Gunnison River Basin
• To determine whether populations of pure Flannelmouth and Bluehead suckers can be maintained in drainages where expansion of non-native sucker species is likely to occur in the future.
• To deploy PIT tags in fish and maximize future detections of those fish using stationary and mobile antennas, allowing estimation of fish survival rates for Flannelmouth Sucker and Bluehead Sucker. We also assessed short-term retention through the spawning season.
Flannelmouth Sucker (Catostomus latipinnis), Bluehead Sucker (Catostomus discobolus), and Roundtail Chub (Gila robusta) are often referred to as the “three species”. Natives of the Colorado River basin, they each occupy only 45 – 55% of their historic native range in the upper Colorado River basin. In addition, Bluehead and Flannelmouth suckers are prone to hybridization with sucker species not native to the Colorado River basin (primarily white sucker and longnose sucker) that were unintentionally introduced to the western slope. The range and relative numbers of these non-native suckers have expanded in western Colorado over the last 30 years, in some areas dramatically. Continued hybridization and introgression could even result in the eventual extinction of the native species as we know them today.
Unlike native cutthroat trout or other coldwater species, these native suckers inhabit big rivers and low elevation tributaries, leading to a lack of opportunities for segregation from non-native suckers and hybrids via in-stream barriers. Therefore, CPW initiated a study to investigate the effects of excluding non-native suckers and their hybrids from an important spawning tributary of the Gunnison River. Would preventing access to the tributary by the unwanted fish result in detectable changes in the proportion of pure native sucker progeny drifting to the Gunnison River from the tributary? CPW conducted a three-year study of excluding non-native and hybridized suckers from the spawning run using a fish trap to answer this question. Unfortunately, in each year of the study, there were periods of time when the exclusion device was compromised, resulting in the entry of unwanted spawners. However, we found that the results of genetic tests on larval fishes usually accurately reflected the morphological identity of spawning adults. A new study is planned to use a better weir design in a larger stream to exclude greater numbers of White Suckers and hybrids.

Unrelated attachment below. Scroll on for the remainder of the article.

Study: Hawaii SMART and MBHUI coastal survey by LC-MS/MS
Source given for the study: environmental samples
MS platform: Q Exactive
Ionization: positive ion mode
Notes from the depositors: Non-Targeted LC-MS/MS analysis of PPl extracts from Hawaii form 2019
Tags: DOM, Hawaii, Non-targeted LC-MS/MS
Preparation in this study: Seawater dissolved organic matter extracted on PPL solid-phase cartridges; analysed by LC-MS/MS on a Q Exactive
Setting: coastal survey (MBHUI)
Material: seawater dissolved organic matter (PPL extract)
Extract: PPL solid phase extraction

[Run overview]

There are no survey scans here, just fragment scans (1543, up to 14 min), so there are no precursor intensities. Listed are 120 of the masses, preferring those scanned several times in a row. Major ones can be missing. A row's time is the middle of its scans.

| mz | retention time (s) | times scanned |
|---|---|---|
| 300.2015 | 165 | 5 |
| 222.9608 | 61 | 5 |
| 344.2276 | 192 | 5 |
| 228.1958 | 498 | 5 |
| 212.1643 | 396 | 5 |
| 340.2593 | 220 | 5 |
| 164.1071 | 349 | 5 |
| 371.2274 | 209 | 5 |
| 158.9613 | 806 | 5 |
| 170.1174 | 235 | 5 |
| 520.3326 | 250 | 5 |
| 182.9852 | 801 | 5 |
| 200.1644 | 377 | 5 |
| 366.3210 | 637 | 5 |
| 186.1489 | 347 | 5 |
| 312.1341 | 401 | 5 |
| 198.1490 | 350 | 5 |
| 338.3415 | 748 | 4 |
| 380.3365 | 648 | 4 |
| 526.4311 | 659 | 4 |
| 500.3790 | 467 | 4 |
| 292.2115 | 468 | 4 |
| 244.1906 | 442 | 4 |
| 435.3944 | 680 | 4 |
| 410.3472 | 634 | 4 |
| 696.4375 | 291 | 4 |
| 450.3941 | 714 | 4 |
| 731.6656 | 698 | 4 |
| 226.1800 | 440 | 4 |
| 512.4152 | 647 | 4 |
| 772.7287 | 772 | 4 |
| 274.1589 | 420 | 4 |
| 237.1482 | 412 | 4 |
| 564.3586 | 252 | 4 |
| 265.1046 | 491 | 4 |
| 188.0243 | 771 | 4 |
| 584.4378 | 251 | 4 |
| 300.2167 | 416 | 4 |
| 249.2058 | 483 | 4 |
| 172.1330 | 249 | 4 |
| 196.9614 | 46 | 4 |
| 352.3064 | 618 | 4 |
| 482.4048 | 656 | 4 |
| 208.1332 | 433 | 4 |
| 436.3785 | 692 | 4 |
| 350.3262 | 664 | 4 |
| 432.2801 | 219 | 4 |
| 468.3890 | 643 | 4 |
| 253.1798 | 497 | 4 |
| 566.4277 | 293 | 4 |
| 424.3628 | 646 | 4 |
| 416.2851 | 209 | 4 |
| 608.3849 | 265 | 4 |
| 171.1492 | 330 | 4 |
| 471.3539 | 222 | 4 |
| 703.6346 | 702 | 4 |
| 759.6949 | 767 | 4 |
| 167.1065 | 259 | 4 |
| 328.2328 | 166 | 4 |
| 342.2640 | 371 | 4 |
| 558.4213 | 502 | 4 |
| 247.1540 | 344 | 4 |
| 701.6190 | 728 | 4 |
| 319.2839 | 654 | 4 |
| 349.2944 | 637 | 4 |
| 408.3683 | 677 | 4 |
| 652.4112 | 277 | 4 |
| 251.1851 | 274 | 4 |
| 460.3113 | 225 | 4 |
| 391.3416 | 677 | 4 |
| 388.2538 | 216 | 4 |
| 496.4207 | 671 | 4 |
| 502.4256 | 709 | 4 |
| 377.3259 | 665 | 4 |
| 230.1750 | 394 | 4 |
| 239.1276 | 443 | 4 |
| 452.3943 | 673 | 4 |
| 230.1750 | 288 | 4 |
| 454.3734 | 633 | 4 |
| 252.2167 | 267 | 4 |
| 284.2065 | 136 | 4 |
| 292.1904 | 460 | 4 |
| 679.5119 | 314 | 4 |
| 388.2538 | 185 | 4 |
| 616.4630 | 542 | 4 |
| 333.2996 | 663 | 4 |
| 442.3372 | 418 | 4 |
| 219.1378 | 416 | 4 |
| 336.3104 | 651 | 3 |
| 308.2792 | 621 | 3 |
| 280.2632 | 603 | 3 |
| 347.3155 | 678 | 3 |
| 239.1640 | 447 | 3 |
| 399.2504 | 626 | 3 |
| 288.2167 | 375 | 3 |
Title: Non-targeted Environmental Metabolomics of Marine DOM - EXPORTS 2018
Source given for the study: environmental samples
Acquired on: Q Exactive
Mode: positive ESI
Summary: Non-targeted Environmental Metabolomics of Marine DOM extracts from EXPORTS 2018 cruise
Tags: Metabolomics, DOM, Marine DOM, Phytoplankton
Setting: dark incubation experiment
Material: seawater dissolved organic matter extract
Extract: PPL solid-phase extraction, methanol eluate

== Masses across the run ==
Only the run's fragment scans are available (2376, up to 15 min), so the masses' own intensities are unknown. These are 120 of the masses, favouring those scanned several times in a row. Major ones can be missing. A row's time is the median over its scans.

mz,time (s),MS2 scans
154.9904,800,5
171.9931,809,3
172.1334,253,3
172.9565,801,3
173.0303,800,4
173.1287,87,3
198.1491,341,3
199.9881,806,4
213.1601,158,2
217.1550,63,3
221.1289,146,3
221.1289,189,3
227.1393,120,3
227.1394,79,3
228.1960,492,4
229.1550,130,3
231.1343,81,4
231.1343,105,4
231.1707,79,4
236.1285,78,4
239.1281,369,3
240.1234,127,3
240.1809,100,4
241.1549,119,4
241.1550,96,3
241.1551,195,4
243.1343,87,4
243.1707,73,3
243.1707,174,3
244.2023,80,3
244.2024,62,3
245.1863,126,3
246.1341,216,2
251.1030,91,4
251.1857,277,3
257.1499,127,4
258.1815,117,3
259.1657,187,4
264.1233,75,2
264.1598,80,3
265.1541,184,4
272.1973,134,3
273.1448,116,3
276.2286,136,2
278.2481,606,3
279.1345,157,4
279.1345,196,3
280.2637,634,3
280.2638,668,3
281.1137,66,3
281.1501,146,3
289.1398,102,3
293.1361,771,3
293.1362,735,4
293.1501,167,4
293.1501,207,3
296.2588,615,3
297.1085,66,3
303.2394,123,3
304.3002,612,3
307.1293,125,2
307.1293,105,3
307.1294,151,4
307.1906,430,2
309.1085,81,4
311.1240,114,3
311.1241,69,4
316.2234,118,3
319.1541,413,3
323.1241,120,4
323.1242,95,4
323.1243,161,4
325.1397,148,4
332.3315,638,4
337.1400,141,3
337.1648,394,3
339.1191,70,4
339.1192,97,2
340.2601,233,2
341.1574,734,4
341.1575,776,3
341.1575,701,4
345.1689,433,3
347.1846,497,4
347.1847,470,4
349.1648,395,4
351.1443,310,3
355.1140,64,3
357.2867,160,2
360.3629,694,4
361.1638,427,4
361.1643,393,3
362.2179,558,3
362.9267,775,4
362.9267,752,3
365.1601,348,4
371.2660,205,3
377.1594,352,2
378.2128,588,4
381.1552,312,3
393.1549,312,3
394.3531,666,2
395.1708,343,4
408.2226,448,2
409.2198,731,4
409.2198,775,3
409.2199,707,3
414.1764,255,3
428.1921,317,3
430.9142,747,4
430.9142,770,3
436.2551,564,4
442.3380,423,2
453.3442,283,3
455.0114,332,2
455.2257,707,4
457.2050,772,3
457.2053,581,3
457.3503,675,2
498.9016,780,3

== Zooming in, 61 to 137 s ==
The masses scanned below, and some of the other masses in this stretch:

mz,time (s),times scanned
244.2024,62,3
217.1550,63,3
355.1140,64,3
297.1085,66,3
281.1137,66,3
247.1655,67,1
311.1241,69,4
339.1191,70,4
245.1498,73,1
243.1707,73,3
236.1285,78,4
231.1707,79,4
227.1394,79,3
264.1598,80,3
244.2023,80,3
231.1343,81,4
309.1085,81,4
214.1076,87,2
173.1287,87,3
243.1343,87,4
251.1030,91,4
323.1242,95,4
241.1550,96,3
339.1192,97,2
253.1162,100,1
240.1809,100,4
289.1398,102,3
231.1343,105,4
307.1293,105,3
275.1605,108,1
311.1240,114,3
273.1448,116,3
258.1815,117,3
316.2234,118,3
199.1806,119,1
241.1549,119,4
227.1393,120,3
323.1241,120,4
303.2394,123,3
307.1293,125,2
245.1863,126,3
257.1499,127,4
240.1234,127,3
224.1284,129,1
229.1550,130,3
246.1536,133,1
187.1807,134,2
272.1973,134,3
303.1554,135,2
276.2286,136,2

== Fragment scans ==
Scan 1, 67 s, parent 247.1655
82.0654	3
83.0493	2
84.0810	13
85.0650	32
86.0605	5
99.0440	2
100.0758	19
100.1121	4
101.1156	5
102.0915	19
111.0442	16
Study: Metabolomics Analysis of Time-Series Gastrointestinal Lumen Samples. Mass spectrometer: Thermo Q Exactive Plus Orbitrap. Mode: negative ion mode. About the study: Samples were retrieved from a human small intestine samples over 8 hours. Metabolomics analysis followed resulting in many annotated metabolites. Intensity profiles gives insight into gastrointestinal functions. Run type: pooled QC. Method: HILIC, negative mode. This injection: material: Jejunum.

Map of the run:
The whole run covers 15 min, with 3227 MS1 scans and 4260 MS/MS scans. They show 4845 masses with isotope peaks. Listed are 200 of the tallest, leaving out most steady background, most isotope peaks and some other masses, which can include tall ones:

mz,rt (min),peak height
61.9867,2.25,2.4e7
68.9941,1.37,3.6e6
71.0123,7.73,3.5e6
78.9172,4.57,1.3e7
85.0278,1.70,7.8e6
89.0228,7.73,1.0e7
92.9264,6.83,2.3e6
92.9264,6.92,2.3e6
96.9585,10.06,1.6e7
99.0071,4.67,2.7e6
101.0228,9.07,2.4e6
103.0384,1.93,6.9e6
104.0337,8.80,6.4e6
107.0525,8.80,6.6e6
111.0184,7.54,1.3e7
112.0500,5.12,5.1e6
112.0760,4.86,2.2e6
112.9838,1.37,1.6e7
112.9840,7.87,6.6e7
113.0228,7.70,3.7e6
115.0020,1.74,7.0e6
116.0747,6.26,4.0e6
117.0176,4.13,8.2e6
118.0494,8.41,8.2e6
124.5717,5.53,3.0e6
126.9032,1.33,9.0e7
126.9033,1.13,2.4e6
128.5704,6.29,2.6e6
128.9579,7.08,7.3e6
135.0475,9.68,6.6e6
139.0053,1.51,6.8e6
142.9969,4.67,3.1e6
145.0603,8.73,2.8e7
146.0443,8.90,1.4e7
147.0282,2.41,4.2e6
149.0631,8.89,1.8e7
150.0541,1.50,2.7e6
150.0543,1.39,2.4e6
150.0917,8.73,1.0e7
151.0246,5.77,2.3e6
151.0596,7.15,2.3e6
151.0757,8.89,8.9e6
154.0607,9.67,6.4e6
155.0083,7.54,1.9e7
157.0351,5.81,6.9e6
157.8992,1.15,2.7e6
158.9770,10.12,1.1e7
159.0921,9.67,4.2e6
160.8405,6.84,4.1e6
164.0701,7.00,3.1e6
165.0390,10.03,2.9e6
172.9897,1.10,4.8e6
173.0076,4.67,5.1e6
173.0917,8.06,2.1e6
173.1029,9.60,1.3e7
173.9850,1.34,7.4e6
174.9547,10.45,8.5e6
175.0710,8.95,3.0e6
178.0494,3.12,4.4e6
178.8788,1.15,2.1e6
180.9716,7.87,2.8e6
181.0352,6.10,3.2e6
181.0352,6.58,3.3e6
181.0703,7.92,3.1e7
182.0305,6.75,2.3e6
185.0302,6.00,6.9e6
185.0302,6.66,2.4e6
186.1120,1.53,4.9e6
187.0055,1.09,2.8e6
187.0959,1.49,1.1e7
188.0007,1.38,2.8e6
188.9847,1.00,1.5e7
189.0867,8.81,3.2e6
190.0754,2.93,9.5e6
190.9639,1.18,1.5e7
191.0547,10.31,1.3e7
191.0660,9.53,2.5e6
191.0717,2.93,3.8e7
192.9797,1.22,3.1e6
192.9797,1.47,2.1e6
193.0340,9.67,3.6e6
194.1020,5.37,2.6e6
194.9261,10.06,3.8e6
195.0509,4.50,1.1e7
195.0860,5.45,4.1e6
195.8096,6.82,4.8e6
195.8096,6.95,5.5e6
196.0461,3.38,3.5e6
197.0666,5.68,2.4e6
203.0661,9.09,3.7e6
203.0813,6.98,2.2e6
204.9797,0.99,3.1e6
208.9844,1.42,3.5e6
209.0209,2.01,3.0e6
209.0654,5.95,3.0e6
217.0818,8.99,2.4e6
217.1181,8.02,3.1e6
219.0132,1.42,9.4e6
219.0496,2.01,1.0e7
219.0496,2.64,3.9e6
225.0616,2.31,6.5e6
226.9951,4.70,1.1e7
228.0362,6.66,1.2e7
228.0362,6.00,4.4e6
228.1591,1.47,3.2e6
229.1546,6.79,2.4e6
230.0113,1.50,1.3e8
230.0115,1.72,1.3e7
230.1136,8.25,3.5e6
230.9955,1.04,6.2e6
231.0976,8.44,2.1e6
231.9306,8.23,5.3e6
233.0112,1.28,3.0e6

If non-natives can be successfully repressed to the advantage of native suckers, progeny produced in that stream would result in more pure fish in the Gunnison River. While this approach would not result in the disappearance of non-native suckers from the entire Gunnison basin, it may provide an avenue toward ensuring that the native species persist in the Gunnison Basin. If successful, this strategy could be implemented in other river basins on appropriate tributaries as well.
Researchers also conduct tagging operations using passive integrated transponder (PIT) tags in spawning tributaries of the Gunnison River to determine the timing of arrival for each species and the degree of overlap in their spawn timing. A stationary PIT tag antenna (passive interrogation array; PIA) was installed in Roubideau Creek to increase future tag detections and refine arrival timing estimates. Detections on this PIA will also allow future estimation of survival rates for these Colorado natives.
Video: Western Slope Native Suckers Leaving Spawning Grounds
These Colorado River basin native Bluehead Suckers and Flannelmouth Suckers are leaving a spawning tributary in the Roubideau Creek drainage near Delta, Colorado. This video was captured in late May 2016, and PIT tag antenna data indicate that this type of scene was common for about 4 days as the tremendous numbers of fish that ascended the stream to spawn made their exit as the water began to drop and clear up.